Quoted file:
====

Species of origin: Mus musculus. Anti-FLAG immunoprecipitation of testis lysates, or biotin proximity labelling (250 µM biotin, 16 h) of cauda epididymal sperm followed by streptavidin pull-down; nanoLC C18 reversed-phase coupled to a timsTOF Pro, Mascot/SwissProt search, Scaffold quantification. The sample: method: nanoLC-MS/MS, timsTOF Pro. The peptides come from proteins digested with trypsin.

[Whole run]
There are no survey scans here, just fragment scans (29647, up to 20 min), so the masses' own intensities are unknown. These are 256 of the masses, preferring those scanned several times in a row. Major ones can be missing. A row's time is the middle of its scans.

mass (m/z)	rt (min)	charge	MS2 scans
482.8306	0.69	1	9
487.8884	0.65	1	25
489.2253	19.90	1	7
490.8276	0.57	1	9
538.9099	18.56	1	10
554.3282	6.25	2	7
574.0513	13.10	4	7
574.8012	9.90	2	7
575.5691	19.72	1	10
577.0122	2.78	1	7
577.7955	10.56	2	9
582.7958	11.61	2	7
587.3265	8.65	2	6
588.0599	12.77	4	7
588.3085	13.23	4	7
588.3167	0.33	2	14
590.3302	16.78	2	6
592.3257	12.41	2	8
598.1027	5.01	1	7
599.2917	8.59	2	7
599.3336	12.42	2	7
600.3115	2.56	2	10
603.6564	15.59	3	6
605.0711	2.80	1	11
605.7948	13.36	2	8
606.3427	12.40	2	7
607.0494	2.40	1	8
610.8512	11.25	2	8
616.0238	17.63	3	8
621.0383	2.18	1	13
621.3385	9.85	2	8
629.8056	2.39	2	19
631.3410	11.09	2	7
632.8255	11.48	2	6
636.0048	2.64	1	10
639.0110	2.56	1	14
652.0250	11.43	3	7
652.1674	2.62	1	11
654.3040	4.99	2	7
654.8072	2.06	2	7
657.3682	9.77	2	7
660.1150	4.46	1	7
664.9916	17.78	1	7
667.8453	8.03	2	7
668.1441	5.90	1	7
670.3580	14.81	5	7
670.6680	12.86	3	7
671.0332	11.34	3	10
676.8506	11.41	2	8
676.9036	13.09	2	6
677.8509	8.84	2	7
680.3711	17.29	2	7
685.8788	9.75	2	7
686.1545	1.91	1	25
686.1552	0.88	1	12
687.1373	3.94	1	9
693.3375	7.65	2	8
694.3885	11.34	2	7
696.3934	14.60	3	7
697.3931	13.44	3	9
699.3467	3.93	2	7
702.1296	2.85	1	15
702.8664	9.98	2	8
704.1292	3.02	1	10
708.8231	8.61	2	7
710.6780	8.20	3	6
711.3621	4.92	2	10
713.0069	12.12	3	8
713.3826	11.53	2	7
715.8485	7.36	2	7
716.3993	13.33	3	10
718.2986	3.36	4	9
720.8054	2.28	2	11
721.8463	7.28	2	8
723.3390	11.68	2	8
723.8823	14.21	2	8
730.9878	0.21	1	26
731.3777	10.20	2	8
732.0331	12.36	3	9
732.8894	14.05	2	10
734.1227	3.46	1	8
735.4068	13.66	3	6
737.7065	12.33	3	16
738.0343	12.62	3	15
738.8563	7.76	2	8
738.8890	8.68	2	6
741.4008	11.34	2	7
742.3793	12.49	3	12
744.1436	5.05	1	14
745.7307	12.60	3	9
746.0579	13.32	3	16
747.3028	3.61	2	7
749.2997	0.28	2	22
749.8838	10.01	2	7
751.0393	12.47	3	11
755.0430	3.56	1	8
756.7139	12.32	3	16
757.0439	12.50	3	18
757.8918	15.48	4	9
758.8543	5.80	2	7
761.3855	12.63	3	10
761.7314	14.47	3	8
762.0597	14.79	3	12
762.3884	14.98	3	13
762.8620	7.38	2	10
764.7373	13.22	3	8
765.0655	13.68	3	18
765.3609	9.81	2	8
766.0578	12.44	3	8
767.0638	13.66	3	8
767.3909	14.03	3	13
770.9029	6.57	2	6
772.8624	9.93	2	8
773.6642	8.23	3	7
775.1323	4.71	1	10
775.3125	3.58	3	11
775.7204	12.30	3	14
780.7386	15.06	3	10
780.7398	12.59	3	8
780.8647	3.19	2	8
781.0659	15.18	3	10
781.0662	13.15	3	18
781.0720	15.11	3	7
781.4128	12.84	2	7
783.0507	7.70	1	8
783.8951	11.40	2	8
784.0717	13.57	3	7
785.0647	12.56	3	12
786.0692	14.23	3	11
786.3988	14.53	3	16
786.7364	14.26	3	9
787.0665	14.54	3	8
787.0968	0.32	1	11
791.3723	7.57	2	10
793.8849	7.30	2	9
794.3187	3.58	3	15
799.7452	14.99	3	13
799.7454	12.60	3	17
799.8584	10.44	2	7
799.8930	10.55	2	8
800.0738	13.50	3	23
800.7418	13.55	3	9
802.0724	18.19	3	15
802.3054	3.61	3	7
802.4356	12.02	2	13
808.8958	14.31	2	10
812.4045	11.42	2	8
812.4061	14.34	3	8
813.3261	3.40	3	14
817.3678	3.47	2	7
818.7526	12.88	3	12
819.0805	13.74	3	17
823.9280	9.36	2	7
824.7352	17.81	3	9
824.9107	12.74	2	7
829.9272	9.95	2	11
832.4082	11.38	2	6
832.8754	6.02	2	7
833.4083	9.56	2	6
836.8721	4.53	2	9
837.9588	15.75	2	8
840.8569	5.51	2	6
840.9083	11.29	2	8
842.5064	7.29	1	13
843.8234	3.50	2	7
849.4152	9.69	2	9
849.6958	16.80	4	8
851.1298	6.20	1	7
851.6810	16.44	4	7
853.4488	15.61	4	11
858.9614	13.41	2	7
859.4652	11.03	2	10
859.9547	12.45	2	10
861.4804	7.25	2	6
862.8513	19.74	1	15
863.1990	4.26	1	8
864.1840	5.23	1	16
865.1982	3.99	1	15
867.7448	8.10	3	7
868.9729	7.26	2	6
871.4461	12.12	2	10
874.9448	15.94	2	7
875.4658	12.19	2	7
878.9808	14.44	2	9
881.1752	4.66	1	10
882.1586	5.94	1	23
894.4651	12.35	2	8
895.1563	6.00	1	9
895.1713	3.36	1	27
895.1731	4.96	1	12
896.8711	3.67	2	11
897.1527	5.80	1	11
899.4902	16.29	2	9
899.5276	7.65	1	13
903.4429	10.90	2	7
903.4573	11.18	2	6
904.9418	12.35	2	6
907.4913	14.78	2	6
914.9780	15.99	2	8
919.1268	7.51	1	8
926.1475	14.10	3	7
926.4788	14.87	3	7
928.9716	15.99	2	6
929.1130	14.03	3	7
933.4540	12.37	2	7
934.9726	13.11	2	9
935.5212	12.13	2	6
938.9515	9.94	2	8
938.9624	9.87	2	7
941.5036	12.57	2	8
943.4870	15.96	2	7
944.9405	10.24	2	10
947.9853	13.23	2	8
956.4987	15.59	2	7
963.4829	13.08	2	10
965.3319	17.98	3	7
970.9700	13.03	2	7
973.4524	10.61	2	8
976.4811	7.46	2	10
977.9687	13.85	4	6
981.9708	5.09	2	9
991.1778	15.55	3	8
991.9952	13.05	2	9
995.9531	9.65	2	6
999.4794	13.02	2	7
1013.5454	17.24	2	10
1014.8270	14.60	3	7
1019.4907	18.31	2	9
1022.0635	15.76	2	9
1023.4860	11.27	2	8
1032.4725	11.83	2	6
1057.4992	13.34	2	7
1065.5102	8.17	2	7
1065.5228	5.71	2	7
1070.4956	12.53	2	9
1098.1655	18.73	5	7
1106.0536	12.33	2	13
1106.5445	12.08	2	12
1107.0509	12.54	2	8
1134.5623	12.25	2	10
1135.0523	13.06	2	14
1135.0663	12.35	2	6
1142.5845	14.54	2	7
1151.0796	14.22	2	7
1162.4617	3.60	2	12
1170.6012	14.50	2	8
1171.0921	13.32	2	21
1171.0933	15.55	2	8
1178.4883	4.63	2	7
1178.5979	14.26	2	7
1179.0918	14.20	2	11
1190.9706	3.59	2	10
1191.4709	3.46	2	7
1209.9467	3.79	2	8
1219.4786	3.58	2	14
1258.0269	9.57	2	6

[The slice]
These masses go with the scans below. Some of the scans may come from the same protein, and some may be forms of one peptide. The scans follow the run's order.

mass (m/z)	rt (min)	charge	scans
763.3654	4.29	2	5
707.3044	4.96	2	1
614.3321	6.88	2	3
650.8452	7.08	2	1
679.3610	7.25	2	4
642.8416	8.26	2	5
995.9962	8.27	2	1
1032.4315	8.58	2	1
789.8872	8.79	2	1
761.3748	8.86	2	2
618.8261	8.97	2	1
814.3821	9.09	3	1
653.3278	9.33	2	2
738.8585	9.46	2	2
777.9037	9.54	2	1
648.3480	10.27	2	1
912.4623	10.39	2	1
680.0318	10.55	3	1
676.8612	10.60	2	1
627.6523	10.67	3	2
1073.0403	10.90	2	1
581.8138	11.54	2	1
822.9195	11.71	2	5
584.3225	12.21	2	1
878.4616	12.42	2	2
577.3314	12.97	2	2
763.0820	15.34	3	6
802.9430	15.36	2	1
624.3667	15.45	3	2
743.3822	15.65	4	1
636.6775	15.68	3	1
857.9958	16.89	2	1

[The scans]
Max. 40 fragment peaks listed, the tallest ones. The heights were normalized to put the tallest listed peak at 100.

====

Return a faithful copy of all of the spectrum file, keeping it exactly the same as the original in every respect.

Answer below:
Species of origin: Mus musculus. Anti-FLAG immunoprecipitation of testis lysates, or biotin proximity labelling (250 µM biotin, 16 h) of cauda epididymal sperm followed by streptavidin pull-down; nanoLC C18 reversed-phase coupled to a timsTOF Pro, Mascot/SwissProt search, Scaffold quantification. The sample: method: nanoLC-MS/MS, timsTOF Pro. The peptides come from proteins digested with trypsin.

[Whole run]
There are no survey scans here, just fragment scans (29647, up to 20 min), so the masses' own intensities are unknown. These are 256 of the masses, preferring those scanned several times in a row. Major ones can be missing. A row's time is the middle of its scans.

mass (m/z)	rt (min)	charge	MS2 scans
482.8306	0.69	1	9
487.8884	0.65	1	25
489.2253	19.90	1	7
490.8276	0.57	1	9
538.9099	18.56	1	10
554.3282	6.25	2	7
574.0513	13.10	4	7
574.8012	9.90	2	7
575.5691	19.72	1	10
577.0122	2.78	1	7
577.7955	10.56	2	9
582.7958	11.61	2	7
587.3265	8.65	2	6
588.0599	12.77	4	7
588.3085	13.23	4	7
588.3167	0.33	2	14
590.3302	16.78	2	6
592.3257	12.41	2	8
598.1027	5.01	1	7
599.2917	8.59	2	7
599.3336	12.42	2	7
600.3115	2.56	2	10
603.6564	15.59	3	6
605.0711	2.80	1	11
605.7948	13.36	2	8
606.3427	12.40	2	7
607.0494	2.40	1	8
610.8512	11.25	2	8
616.0238	17.63	3	8
621.0383	2.18	1	13
621.3385	9.85	2	8
629.8056	2.39	2	19
631.3410	11.09	2	7
632.8255	11.48	2	6
636.0048	2.64	1	10
639.0110	2.56	1	14
652.0250	11.43	3	7
652.1674	2.62	1	11
654.3040	4.99	2	7
654.8072	2.06	2	7
657.3682	9.77	2	7
660.1150	4.46	1	7
664.9916	17.78	1	7
667.8453	8.03	2	7
668.1441	5.90	1	7
670.3580	14.81	5	7
670.6680	12.86	3	7
671.0332	11.34	3	10
676.8506	11.41	2	8
676.9036	13.09	2	6
677.8509	8.84	2	7
680.3711	17.29	2	7
685.8788	9.75	2	7
686.1545	1.91	1	25
686.1552	0.88	1	12
687.1373	3.94	1	9
693.3375	7.65	2	8
694.3885	11.34	2	7
696.3934	14.60	3	7
697.3931	13.44	3	9
699.3467	3.93	2	7
702.1296	2.85	1	15
702.8664	9.98	2	8
704.1292	3.02	1	10
708.8231	8.61	2	7
710.6780	8.20	3	6
711.3621	4.92	2	10
713.0069	12.12	3	8
713.3826	11.53	2	7
715.8485	7.36	2	7
716.3993	13.33	3	10
718.2986	3.36	4	9
720.8054	2.28	2	11
721.8463	7.28	2	8
723.3390	11.68	2	8
723.8823	14.21	2	8
730.9878	0.21	1	26
731.3777	10.20	2	8
732.0331	12.36	3	9
732.8894	14.05	2	10
734.1227	3.46	1	8
735.4068	13.66	3	6
737.7065	12.33	3	16
738.0343	12.62	3	15
738.8563	7.76	2	8
738.8890	8.68	2	6
741.4008	11.34	2	7
742.3793	12.49	3	12
744.1436	5.05	1	14
745.7307	12.60	3	9
746.0579	13.32	3	16
747.3028	3.61	2	7
749.2997	0.28	2	22
749.8838	10.01	2	7
751.0393	12.47	3	11
755.0430	3.56	1	8
756.7139	12.32	3	16
757.0439	12.50	3	18
757.8918	15.48	4	9
758.8543	5.80	2	7
761.3855	12.63	3	10
761.7314	14.47	3	8
762.0597	14.79	3	12
762.3884	14.98	3	13
762.8620	7.38	2	10
764.7373	13.22	3	8
765.0655	13.68	3	18
765.3609	9.81	2	8
766.0578	12.44	3	8
767.0638	13.66	3	8
767.3909	14.03	3	13
770.9029	6.57	2	6
772.8624	9.93	2	8
773.6642	8.23	3	7
775.1323	4.71	1	10
775.3125	3.58	3	11
775.7204	12.30	3	14
780.7386	15.06	3	10
780.7398	12.59	3	8
780.8647	3.19	2	8
781.0659	15.18	3	10
781.0662	13.15	3	18
781.0720	15.11	3	7
781.4128	12.84	2	7
783.0507	7.70	1	8
783.8951	11.40	2	8
784.0717	13.57	3	7
785.0647	12.56	3	12
786.0692	14.23	3	11
786.3988	14.53	3	16
786.7364	14.26	3	9
787.0665	14.54	3	8
787.0968	0.32	1	11
791.3723	7.57	2	10
793.8849	7.30	2	9
794.3187	3.58	3	15
799.7452	14.99	3	13
799.7454	12.60	3	17
799.8584	10.44	2	7
799.8930	10.55	2	8
800.0738	13.50	3	23
800.7418	13.55	3	9
802.0724	18.19	3	15
802.3054	3.61	3	7
802.4356	12.02	2	13
808.8958	14.31	2	10
812.4045	11.42	2	8
812.4061	14.34	3	8
813.3261	3.40	3	14
817.3678	3.47	2	7
818.7526	12.88	3	12
819.0805	13.74	3	17
823.9280	9.36	2	7
824.7352	17.81	3	9
824.9107	12.74	2	7
829.9272	9.95	2	11
832.4082	11.38	2	6
832.8754	6.02	2	7
833.4083	9.56	2	6
836.8721	4.53	2	9
837.9588	15.75	2	8
840.8569	5.51	2	6
840.9083	11.29	2	8
842.5064	7.29	1	13
843.8234	3.50	2	7
849.4152	9.69	2	9
849.6958	16.80	4	8
851.1298	6.20	1	7
851.6810	16.44	4	7
853.4488	15.61	4	11
858.9614	13.41	2	7
859.4652	11.03	2	10
859.9547	12.45	2	10
861.4804	7.25	2	6
862.8513	19.74	1	15
863.1990	4.26	1	8
864.1840	5.23	1	16
865.1982	3.99	1	15
867.7448	8.10	3	7
868.9729	7.26	2	6
871.4461	12.12	2	10
874.9448	15.94	2	7
875.4658	12.19	2	7
878.9808	14.44	2	9
881.1752	4.66	1	10
882.1586	5.94	1	23
894.4651	12.35	2	8
895.1563	6.00	1	9
895.1713	3.36	1	27
895.1731	4.96	1	12
896.8711	3.67	2	11
897.1527	5.80	1	11
899.4902	16.29	2	9
899.5276	7.65	1	13
903.4429	10.90	2	7
903.4573	11.18	2	6
904.9418	12.35	2	6
907.4913	14.78	2	6
914.9780	15.99	2	8
919.1268	7.51	1	8
926.1475	14.10	3	7
926.4788	14.87	3	7
928.9716	15.99	2	6
929.1130	14.03	3	7
933.4540	12.37	2	7
934.9726	13.11	2	9
935.5212	12.13	2	6
938.9515	9.94	2	8
938.9624	9.87	2	7
941.5036	12.57	2	8
943.4870	15.96	2	7
944.9405	10.24	2	10
947.9853	13.23	2	8
956.4987	15.59	2	7
963.4829	13.08	2	10
965.3319	17.98	3	7
970.9700	13.03	2	7
973.4524	10.61	2	8
976.4811	7.46	2	10
977.9687	13.85	4	6
981.9708	5.09	2	9
991.1778	15.55	3	8
991.9952	13.05	2	9
995.9531	9.65	2	6
999.4794	13.02	2	7
1013.5454	17.24	2	10
1014.8270	14.60	3	7
1019.4907	18.31	2	9
1022.0635	15.76	2	9
1023.4860	11.27	2	8
1032.4725	11.83	2	6
1057.4992	13.34	2	7
1065.5102	8.17	2	7
1065.5228	5.71	2	7
1070.4956	12.53	2	9
1098.1655	18.73	5	7
1106.0536	12.33	2	13
1106.5445	12.08	2	12
1107.0509	12.54	2	8
1134.5623	12.25	2	10
1135.0523	13.06	2	14
1135.0663	12.35	2	6
1142.5845	14.54	2	7
1151.0796	14.22	2	7
1162.4617	3.60	2	12
1170.6012	14.50	2	8
1171.0921	13.32	2	21
1171.0933	15.55	2	8
1178.4883	4.63	2	7
1178.5979	14.26	2	7
1179.0918	14.20	2	11
1190.9706	3.59	2	10
1191.4709	3.46	2	7
1209.9467	3.79	2	8
1219.4786	3.58	2	14
1258.0269	9.57	2	6

[The slice]
These masses go with the scans below. Some of the scans may come from the same protein, and some may be forms of one peptide. The scans follow the run's order.

mass (m/z)	rt (min)	charge	scans
763.3654	4.29	2	5
707.3044	4.96	2	1
614.3321	6.88	2	3
650.8452	7.08	2	1
679.3610	7.25	2	4
642.8416	8.26	2	5
995.9962	8.27	2	1
1032.4315	8.58	2	1
789.8872	8.79	2	1
761.3748	8.86	2	2
618.8261	8.97	2	1
814.3821	9.09	3	1
653.3278	9.33	2	2
738.8585	9.46	2	2
777.9037	9.54	2	1
648.3480	10.27	2	1
912.4623	10.39	2	1
680.0318	10.55	3	1
676.8612	10.60	2	1
627.6523	10.67	3	2
1073.0403	10.90	2	1
581.8138	11.54	2	1
822.9195	11.71	2	5
584.3225	12.21	2	1
878.4616	12.42	2	2
577.3314	12.97	2	2
763.0820	15.34	3	6
802.9430	15.36	2	1
624.3667	15.45	3	2
743.3822	15.65	4	1
636.6775	15.68	3	1
857.9958	16.89	2	1

[The scans]
Max. 40 fragment peaks listed, the tallest ones. The heights were normalized to put the tallest listed peak at 100.